PCOS-Friendly Meal Options To Try This Week, Per Dietitians

If you've ever dealt with polycystic ovary syndrome (PCOS) and its array of uncomfortable symptoms, you're not alone. A complex endocrine disorder, PCOS throws reproductive hormones off balance, causing about eight to thirteen percent of women of reproductive age to experience issues like irregular or missed periods, polycystic ovaries (large ovaries with many small follicles), and excess body hair, per the World Health Organization (WHO). And although there's no one-size-fits-all treatment for PCOS, sometimes, little changes can go a long way—including to your diet.

From a functional medicine perspective—which emphasizes a personalized, systems-oriented approach that considers the underlying causes of disease—nutrition plays a critical role in managing PCOS, says Samantha Schleiger, RDN, a functional dietitian and women’s health specialist at Simply Nourished. “A strategic approach when it comes to nutrition and PCOS is centered upon lowering inflammation, supporting balanced blood sugar, and providing an overall nourishing nutrient-dense diet to the body.”

Meet the experts: Samantha Schleiger, RDN, is a functional dietitian and women's health specialist at Simply Nourished. Clare Goodwin is a registered nutritionist and founder of Ovie.io, an online clinic for PCOS support. Ana Cristina Lewis, RD, is a dietitian and owner of Functional Nutrition By Ana.

What’s the connection between PCOS and diet?

There’s a lot to unpack, but PCOS is a multifaceted condition that generally affects various body processes, such as insulin resistance, inflammation, and obesity. Having a healthy and balanced diet can improve insulin levels, reduce insulin resistance and inflammation, and help you manage weight, along with less-talked-about symptoms including fatigue, intense hunger and cravings, mood imbalances, and poor gut health, says Clare Goodwin, a registered nutritionist and founder of Ovie.io for PCOS.

Between fifty and ninety percent of women with PCOS are insulin resistant, per a study in Clinical Medicine—which means that the cells in the body struggle to absorb sugar from the blood. This causes blood sugar levels to spike, triggering the pancreas to produce more insulin in an attempt to help cells respond—but when the pancreas can’t keep up, blood sugar levels can reach diabetic levels, per Cleveland Clinic. Obesity exacerbates insulin resistance, creating a vicious cycle. So, making dietary changes may help improve things over time.

Best Foods To Eat For PCOS

If your doctor diagnoses you with PCOS, consider prioritizing foods rich in protein, fiber, and healthy fats, says functional nutritional dietitian Ana Cristina Lewis, RD. "When meals have sufficient protein, fiber, healthy fat, and nutrient-dense carbohydrates, it will promote satiety, support balanced energy levels throughout the day, and help avoid huge peaks and pits of blood sugar (which then helps insulin, too),” says Lewis. “By choosing whole food, high-quality versions of these foods, it will be anti-inflammatory in nature versus choosing processed, packaged versions.”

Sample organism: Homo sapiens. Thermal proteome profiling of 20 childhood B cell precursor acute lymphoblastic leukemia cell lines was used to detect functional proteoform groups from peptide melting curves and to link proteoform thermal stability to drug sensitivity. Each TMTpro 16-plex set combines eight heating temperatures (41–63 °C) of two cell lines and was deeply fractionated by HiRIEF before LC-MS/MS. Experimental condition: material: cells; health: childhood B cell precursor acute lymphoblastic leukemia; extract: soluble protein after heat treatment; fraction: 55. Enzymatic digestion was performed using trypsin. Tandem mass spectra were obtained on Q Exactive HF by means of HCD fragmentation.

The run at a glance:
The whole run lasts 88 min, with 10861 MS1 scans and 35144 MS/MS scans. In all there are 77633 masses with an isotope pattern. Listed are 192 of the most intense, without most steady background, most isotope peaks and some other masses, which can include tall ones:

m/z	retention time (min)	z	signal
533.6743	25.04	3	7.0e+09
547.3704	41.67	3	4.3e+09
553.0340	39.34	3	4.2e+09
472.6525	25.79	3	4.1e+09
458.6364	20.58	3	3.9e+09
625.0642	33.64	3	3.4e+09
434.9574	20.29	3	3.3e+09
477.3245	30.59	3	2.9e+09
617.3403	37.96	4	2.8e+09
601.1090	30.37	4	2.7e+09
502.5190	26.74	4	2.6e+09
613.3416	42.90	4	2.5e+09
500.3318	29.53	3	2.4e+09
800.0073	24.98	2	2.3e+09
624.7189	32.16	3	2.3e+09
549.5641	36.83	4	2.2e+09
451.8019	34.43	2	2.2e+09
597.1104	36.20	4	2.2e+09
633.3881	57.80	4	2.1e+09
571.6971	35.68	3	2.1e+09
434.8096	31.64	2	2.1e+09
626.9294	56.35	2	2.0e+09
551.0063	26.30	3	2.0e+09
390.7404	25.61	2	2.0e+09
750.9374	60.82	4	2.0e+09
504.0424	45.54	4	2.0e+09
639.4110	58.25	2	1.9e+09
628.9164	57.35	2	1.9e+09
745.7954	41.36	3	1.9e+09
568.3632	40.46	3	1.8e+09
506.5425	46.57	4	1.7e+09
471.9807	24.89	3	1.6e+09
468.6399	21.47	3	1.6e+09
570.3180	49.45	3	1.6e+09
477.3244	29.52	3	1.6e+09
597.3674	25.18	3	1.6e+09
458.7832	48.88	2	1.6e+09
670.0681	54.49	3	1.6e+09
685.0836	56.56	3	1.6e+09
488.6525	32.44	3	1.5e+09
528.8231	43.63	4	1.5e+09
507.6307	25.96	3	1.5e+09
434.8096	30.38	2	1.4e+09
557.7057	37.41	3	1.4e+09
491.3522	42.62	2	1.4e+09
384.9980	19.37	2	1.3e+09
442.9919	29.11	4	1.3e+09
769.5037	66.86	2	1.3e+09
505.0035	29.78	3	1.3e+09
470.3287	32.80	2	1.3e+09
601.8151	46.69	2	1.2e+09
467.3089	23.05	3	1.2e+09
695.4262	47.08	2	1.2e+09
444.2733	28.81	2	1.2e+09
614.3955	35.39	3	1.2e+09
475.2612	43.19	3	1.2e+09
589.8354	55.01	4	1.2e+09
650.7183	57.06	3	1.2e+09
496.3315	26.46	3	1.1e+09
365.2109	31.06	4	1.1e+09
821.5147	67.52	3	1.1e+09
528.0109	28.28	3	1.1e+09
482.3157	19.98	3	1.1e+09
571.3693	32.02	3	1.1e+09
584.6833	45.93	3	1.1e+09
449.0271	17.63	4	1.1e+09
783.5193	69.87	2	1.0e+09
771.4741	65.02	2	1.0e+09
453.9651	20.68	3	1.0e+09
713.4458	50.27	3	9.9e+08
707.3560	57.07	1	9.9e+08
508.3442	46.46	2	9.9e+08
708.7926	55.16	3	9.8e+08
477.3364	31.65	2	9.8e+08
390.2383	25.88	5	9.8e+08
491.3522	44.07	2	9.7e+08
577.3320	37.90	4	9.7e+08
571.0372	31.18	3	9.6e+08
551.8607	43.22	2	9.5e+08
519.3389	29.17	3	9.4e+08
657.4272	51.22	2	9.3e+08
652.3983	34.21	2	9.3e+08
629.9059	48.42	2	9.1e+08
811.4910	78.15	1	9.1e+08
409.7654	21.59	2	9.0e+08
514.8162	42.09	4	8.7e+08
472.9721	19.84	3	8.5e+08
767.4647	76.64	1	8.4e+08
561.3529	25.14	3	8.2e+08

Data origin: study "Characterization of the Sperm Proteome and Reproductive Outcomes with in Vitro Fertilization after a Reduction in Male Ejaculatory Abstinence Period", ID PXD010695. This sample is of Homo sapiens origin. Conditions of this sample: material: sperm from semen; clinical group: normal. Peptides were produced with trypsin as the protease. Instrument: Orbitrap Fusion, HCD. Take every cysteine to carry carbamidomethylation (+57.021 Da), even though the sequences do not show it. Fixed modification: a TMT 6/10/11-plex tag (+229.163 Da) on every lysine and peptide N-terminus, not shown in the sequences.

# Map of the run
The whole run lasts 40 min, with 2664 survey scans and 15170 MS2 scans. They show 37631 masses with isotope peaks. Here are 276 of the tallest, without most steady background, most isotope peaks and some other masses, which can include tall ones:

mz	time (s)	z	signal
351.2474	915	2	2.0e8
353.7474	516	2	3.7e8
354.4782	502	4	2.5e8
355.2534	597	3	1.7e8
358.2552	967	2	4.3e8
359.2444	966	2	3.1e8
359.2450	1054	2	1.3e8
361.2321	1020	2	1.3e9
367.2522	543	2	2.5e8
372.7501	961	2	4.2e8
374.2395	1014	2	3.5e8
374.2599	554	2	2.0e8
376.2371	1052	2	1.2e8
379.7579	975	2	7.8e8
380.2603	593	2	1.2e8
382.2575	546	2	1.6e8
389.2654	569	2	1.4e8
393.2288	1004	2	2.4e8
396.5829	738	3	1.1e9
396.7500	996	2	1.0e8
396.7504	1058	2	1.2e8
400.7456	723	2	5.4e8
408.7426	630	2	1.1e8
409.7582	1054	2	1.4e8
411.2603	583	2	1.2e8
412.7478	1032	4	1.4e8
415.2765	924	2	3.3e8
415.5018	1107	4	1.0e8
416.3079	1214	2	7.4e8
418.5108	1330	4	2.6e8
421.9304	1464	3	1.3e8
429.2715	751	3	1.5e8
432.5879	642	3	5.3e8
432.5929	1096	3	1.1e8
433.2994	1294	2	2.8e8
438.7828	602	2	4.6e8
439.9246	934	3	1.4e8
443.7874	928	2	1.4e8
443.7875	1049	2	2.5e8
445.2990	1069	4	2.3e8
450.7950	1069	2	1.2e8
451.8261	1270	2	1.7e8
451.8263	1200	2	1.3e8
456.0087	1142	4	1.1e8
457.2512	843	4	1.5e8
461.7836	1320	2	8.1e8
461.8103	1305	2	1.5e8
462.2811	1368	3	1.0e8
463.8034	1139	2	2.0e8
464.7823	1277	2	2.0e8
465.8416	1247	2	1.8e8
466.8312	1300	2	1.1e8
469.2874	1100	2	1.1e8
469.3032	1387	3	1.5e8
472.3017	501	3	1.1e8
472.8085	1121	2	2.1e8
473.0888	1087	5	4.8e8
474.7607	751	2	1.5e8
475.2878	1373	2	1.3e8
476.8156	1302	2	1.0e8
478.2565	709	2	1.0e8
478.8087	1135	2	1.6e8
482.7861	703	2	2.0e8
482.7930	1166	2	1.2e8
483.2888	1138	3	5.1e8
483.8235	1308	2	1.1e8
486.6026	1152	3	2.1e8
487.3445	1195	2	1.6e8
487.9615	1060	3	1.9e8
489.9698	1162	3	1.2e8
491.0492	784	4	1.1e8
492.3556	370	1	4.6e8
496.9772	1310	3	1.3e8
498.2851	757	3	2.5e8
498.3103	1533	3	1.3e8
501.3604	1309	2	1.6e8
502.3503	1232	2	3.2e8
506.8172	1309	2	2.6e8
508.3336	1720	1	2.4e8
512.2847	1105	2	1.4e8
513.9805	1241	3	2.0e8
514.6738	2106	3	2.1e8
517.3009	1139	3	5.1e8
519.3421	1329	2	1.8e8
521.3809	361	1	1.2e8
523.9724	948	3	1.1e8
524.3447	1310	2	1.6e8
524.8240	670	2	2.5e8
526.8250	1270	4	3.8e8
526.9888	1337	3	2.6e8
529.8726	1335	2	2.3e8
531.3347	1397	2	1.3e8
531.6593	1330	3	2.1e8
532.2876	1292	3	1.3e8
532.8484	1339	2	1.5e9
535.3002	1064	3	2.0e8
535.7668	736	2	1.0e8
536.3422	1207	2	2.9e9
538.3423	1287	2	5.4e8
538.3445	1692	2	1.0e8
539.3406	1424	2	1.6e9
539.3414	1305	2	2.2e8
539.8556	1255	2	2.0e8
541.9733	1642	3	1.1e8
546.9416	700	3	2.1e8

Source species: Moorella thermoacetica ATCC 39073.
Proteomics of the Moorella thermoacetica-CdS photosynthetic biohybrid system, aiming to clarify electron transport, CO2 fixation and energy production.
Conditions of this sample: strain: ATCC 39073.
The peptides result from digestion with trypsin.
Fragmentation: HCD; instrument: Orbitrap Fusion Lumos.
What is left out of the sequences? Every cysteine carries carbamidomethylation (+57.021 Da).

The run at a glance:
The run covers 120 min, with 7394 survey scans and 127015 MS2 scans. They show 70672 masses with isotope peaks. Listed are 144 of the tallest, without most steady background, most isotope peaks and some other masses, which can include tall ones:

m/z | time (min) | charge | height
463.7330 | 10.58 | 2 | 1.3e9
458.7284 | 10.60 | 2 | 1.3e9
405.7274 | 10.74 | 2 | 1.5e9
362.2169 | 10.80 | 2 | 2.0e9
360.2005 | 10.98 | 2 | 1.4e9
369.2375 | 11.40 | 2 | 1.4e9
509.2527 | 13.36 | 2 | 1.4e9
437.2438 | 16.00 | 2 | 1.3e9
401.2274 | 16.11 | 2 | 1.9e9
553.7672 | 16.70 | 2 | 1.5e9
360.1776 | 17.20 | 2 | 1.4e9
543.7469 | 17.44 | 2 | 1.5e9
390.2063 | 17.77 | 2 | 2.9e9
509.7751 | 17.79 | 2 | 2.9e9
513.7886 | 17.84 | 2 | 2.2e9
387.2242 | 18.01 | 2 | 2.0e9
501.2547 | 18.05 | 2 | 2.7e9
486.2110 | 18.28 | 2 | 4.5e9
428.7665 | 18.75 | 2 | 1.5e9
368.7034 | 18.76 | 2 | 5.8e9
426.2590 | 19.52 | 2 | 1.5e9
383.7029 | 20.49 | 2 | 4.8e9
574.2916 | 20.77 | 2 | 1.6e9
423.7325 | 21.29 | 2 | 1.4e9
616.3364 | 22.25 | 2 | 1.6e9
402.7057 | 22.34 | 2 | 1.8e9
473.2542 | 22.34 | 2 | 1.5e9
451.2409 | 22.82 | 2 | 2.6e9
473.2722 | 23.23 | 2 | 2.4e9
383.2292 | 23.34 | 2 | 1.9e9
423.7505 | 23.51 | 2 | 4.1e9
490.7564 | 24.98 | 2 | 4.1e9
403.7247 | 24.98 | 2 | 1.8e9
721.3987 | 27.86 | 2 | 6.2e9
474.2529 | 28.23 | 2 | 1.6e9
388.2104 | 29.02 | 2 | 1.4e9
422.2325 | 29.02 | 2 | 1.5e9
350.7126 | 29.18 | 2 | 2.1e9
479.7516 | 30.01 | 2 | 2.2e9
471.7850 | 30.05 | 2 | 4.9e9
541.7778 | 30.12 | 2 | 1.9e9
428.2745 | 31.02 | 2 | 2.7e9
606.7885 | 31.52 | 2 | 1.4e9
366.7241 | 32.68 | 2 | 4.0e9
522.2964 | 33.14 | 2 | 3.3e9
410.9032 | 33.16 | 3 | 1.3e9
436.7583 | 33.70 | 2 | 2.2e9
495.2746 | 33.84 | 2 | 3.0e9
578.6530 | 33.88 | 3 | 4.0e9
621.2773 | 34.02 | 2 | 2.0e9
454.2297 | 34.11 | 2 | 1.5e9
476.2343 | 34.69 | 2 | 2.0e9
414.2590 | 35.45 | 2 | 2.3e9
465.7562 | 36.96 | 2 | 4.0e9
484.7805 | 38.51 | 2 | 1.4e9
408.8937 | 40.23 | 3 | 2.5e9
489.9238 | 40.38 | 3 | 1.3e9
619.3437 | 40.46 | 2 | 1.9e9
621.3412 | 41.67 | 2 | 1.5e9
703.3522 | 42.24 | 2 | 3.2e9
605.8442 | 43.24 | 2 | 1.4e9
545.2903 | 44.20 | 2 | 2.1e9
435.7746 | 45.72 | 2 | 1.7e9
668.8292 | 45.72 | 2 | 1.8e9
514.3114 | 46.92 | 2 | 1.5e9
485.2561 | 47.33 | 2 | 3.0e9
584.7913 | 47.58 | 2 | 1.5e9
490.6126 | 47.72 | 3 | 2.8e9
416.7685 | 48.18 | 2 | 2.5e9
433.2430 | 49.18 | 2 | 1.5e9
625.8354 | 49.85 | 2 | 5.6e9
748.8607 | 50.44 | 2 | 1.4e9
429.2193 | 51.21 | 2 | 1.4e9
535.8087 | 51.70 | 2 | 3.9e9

It may also be helpful to go for foods that help regulate blood sugar and have anti-inflammatory properties, Schleiger says, such as:

  • Leafy greens: Picks like spinach, kale, Swiss chard, and arugula contain antioxidants and have anti-inflammatory components that may reduce chronic inflammation.

  • Fruits: Blueberries, strawberries, raspberries, and blackberries are all low-glycemic foods that support balanced blood sugar. Avocado is a great option, too.

  • Fatty fish: Foods like wild salmon, mackerel, sardines, and trout contain a high-quality protein which is necessary for muscle repair and metabolic function, Schleiger says.

  • Whole grains: High in fiber, options like quinoa, brown rice, oats, and barley aid in blood sugar control and may improve insulin sensitivity, per Schleiger.

  • Legumes: Options like lentils, chickpeas, black beans, and kidney beans are high in fiber and protein which can help stabilize blood sugar levels and improve satiety, which ultimately helps weight management.

  • Nut and seeds: Almonds, walnuts, flaxseeds, and chia seeds contain protein and fiber, which support satiety and blood sugar regulation, Schleiger says.

  • Vegetables: Cruciferous vegetables contain compounds that help reduce inflammation, making broccoli, cauliflower, Brussels sprouts, and cabbage helpful options to add to your diet.

  • Probiotic-rich foods: Yogurt, kefir, sauerkraut, and kimchi can help improve your digestion and nutrient absorption, says Schleiger.

Foods To Avoid/Limit When You Have PCOS

Avoiding or limiting certain foods can prevent the worsening of symptoms, inflammation, and insulin resistance, says Schleiger. This doesn’t mean tossing everything in your pantry, but it can help to be more cautious about consuming these foods:

  • Sugary foods and beverages: sweets, candy, pastries, sugary cereals, soda, and fruit juices with added sugar

  • Refined carbohydrates: white bread, white rice, pasta, and baked goods made with white flour

  • Heavily processed foods: fast foods, processed snacks, processed meats, frozen dinners, and anything with a lengthy ingredient list